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Etiology and Control of Seed Decay and Preemergence Damping-Off of Chickpea by Pythium ultimum. Walter J. Kaiser, Research Plant Pathologist, Regional Plant Introduction Station, USDA, ARS, Washington State University, Pullman 99164. Richard M. Hannan, Laboratory Technician, Regional Plant Introduction Station, USDA, ARS, Washington State University, Pullman 99164. Plant Dis. 67:77-81. Accepted for publication 26 May 1982. This article is in the public domain and not copyrightable. It may be freely reprinted with customary crediting of the source. The American Phytopathological Society, 1983. DOI: 10.1094/PD-67-77.

Emergence of several cream-colored chickpea (Cicer arietinum) Plant Inventory (PI) accessions in field trials at various locations in the Palouse region of eastern Washington was erratic and/or reduced because of a seed rot and preemergence damping-off disease caused by Pythium ultimum. Fusarium solani and P. ultimum were isolated most frequently from decayed seeds, while fungi isolated occasionally were Mucor sp. and other Pythium spp. Seedling emergence of cream-colored PI 458870 was reduced from 86% in the uninfested control to 58, 24, and 2% in soil artificially infested with 5, 50, and 500 propagules per gram of soil (ppg) of P. ultimum, respectively. In the same test, brown- and black-seeded PI accessions 273879 and 458869, respectively, were highly resistant to seed rot and preemergence damping-off compared with PI 458870. Untreated seeds of PI 458870 failed to emerge in natural field soil at 10, 15, 20, or 25 C, whereas emergence of metalaxyl-treated seeds was >80% at these temperatures. Seedling age greatly influenced susceptibility to seed decay and damping-off. When pregerminated in moist vermiculite, transplanted seedlings developed resistance to P. ultimum in naturally infested soil after 4896 hr. In soils collected in the top 16 cm of 12 cropped and fallowed fields in eastern Washington and northern Idaho, populations of P. ultimum ranged from 56 to 1400 ppg and emergence of untreated seeds was reduced by >90%. Soil fumigation with methyl bromide and treatment of seeds with different fungicides significantly increased emergence and yields of PI 458870 in field trials at Central Ferry. WA. Metalaxyl (Ridomil) and captan were the most effective seed-treatment fungicides for preventing seed rot and preemergence damping-off and in increasing yields. In soil artificially infested with P. ultimum, seeds treated with metalaxyl, captan, ethazol, ethazol + thiophanate, thiram, or fenaminosulf significantly increased emergence over the untreated control. Fenaminosulf (Dexon) delayed germination and stunted seedlings. Metalaxyl-treated seeds stored at 4 C for up to 464 days before planting were protected when planted in field soil heavily infested with P. ultimum.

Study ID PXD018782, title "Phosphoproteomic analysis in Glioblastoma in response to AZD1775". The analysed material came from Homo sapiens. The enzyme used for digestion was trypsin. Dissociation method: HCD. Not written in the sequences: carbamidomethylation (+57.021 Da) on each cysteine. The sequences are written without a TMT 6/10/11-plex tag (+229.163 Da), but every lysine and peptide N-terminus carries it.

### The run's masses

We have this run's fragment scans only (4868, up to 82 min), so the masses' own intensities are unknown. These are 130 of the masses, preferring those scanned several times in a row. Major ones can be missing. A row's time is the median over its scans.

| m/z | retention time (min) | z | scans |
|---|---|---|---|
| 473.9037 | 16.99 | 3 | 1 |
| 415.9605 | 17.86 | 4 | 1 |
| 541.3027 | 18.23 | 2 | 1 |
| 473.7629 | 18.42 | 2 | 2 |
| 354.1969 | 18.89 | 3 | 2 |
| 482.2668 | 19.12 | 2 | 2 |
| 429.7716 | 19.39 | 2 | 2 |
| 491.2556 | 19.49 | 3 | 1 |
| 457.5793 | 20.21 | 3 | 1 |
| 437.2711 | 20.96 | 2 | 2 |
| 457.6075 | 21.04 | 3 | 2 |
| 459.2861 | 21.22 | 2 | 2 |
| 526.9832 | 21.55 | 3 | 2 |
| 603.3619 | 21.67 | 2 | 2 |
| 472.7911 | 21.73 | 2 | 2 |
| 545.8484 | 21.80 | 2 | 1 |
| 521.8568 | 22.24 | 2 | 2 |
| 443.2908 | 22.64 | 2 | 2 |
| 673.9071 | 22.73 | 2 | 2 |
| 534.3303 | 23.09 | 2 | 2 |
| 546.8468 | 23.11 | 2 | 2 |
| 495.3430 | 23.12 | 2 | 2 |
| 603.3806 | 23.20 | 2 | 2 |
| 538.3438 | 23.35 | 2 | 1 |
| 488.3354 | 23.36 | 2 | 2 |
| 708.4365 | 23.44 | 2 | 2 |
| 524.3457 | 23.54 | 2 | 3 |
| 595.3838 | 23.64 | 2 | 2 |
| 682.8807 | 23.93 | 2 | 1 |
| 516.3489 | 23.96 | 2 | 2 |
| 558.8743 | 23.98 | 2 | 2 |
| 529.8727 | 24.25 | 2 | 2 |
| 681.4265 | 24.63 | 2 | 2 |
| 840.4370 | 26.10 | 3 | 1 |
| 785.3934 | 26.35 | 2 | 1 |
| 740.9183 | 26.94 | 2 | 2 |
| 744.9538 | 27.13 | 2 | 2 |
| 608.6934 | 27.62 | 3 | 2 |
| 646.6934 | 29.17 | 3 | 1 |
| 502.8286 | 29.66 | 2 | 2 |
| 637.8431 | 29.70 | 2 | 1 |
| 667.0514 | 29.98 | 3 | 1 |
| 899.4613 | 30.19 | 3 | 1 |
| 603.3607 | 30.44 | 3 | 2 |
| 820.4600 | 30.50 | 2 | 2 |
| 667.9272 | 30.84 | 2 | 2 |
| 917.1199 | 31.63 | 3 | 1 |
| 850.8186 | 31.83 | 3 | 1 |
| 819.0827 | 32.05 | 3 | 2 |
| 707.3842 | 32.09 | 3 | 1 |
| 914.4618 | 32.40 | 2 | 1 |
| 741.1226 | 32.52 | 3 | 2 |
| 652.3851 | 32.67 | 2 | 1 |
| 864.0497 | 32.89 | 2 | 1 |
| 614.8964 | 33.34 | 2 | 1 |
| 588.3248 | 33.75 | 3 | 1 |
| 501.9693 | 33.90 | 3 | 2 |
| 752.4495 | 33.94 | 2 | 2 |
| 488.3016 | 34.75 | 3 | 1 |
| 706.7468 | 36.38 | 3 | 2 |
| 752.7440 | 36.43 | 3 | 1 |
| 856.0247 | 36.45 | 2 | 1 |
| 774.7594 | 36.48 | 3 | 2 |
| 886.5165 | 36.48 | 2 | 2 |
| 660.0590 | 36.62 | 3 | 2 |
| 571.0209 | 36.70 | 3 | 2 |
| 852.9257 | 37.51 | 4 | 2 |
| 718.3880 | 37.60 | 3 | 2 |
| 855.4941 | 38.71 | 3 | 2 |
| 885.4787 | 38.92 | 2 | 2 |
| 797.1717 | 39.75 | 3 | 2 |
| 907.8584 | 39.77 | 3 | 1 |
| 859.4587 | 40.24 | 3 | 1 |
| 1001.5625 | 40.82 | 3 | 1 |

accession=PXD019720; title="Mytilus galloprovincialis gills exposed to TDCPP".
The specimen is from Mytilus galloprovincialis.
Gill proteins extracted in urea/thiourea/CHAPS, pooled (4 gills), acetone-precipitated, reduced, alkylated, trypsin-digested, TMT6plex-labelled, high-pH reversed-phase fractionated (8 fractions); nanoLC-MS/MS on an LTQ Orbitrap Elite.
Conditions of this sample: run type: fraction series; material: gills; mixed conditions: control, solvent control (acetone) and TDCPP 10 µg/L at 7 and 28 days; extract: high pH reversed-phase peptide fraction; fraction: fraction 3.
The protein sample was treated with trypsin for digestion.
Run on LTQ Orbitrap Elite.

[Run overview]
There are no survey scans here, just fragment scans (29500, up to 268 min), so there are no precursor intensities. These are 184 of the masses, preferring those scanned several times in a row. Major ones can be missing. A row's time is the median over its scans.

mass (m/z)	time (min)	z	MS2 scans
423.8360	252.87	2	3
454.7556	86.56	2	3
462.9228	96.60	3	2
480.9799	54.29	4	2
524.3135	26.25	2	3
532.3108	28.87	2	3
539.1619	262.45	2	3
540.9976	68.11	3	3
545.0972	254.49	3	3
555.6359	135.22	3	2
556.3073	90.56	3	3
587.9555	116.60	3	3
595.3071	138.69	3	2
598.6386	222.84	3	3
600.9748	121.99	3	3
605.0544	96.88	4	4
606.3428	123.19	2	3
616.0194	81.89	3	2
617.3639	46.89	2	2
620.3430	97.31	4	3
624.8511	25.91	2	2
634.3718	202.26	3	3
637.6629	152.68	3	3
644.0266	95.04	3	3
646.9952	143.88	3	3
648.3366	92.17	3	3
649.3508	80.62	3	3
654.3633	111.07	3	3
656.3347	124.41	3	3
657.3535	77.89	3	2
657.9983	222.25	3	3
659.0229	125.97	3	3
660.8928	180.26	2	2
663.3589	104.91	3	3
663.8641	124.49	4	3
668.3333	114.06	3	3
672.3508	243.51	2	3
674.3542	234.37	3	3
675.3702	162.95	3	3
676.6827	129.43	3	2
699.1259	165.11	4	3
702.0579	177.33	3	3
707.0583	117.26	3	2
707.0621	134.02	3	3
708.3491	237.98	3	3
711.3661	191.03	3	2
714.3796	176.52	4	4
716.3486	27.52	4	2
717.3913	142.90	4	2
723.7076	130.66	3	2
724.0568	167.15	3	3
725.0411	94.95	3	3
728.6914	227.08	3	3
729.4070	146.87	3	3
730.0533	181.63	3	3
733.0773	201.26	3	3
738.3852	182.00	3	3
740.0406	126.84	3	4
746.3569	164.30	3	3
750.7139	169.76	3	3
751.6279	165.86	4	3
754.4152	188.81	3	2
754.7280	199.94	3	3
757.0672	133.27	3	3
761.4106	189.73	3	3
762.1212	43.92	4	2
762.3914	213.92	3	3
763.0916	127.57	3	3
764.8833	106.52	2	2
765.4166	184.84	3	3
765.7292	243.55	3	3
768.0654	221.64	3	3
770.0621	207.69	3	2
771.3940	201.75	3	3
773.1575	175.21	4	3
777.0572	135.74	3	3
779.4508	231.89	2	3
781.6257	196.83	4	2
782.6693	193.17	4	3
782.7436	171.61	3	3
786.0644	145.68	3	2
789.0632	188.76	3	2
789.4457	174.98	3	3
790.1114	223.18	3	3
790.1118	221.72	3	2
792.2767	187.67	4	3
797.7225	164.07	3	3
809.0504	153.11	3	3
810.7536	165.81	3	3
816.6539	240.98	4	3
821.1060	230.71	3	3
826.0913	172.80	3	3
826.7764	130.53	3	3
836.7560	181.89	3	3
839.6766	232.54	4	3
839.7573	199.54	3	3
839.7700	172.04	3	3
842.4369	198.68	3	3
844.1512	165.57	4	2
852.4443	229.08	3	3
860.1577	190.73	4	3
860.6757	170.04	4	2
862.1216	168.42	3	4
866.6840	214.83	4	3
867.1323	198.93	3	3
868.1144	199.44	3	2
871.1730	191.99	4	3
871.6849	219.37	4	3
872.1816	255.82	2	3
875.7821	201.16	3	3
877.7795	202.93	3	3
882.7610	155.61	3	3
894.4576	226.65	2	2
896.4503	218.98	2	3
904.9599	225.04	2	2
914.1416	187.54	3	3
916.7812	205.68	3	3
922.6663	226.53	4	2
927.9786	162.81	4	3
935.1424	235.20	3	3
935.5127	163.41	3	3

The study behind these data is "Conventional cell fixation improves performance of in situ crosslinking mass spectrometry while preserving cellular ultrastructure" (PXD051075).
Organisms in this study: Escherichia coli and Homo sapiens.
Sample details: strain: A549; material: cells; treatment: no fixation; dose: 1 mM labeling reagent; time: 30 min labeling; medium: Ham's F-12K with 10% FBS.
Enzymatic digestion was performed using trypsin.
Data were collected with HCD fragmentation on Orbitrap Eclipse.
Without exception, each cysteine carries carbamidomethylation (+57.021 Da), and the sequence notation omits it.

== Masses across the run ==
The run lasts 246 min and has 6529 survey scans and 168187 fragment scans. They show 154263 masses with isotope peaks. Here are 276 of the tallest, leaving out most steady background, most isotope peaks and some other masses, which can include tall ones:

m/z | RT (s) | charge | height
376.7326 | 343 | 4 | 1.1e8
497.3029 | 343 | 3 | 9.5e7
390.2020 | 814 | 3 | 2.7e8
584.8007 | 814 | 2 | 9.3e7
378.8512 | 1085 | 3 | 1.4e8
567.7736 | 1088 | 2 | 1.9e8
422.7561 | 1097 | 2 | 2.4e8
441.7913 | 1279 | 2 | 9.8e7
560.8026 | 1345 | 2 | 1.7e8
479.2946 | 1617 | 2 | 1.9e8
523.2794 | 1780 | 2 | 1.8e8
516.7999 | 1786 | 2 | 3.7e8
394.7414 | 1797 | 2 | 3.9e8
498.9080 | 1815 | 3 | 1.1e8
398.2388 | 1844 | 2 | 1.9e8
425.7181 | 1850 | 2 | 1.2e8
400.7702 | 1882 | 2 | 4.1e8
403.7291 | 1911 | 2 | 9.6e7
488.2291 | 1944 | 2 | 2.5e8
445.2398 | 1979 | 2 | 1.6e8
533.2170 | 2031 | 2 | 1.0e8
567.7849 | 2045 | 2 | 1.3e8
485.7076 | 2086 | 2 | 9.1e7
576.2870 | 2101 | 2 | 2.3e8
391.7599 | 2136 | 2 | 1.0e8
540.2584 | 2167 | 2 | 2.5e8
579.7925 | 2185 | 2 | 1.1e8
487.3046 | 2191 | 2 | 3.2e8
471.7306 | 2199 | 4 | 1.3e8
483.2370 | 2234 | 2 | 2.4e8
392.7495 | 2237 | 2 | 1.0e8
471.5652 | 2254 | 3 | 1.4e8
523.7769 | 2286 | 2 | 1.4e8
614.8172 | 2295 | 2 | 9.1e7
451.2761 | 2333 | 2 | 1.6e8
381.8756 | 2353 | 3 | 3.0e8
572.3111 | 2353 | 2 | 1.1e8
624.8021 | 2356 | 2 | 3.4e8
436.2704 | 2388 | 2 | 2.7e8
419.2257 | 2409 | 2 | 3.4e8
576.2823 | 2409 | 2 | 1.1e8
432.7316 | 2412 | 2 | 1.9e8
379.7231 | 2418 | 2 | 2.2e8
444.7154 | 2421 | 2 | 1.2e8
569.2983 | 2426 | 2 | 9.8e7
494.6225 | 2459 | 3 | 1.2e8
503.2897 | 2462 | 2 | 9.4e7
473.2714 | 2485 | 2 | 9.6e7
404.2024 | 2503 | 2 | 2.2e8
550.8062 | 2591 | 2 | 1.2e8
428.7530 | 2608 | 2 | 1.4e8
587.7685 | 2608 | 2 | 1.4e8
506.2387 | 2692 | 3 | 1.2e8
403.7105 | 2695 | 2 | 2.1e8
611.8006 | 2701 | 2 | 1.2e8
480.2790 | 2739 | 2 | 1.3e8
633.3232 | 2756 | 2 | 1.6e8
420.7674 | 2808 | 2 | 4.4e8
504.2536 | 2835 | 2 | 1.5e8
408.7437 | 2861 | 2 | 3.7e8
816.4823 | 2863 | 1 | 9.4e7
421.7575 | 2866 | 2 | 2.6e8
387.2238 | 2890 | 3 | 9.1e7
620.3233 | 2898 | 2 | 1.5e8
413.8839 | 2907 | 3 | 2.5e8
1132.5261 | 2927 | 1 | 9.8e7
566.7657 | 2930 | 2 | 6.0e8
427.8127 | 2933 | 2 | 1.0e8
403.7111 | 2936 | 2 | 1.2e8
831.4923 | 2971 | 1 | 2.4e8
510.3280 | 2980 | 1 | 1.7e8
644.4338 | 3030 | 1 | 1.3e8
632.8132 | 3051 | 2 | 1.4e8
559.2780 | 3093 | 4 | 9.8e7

Keyword(s): fungicide seed treatment, soilborne.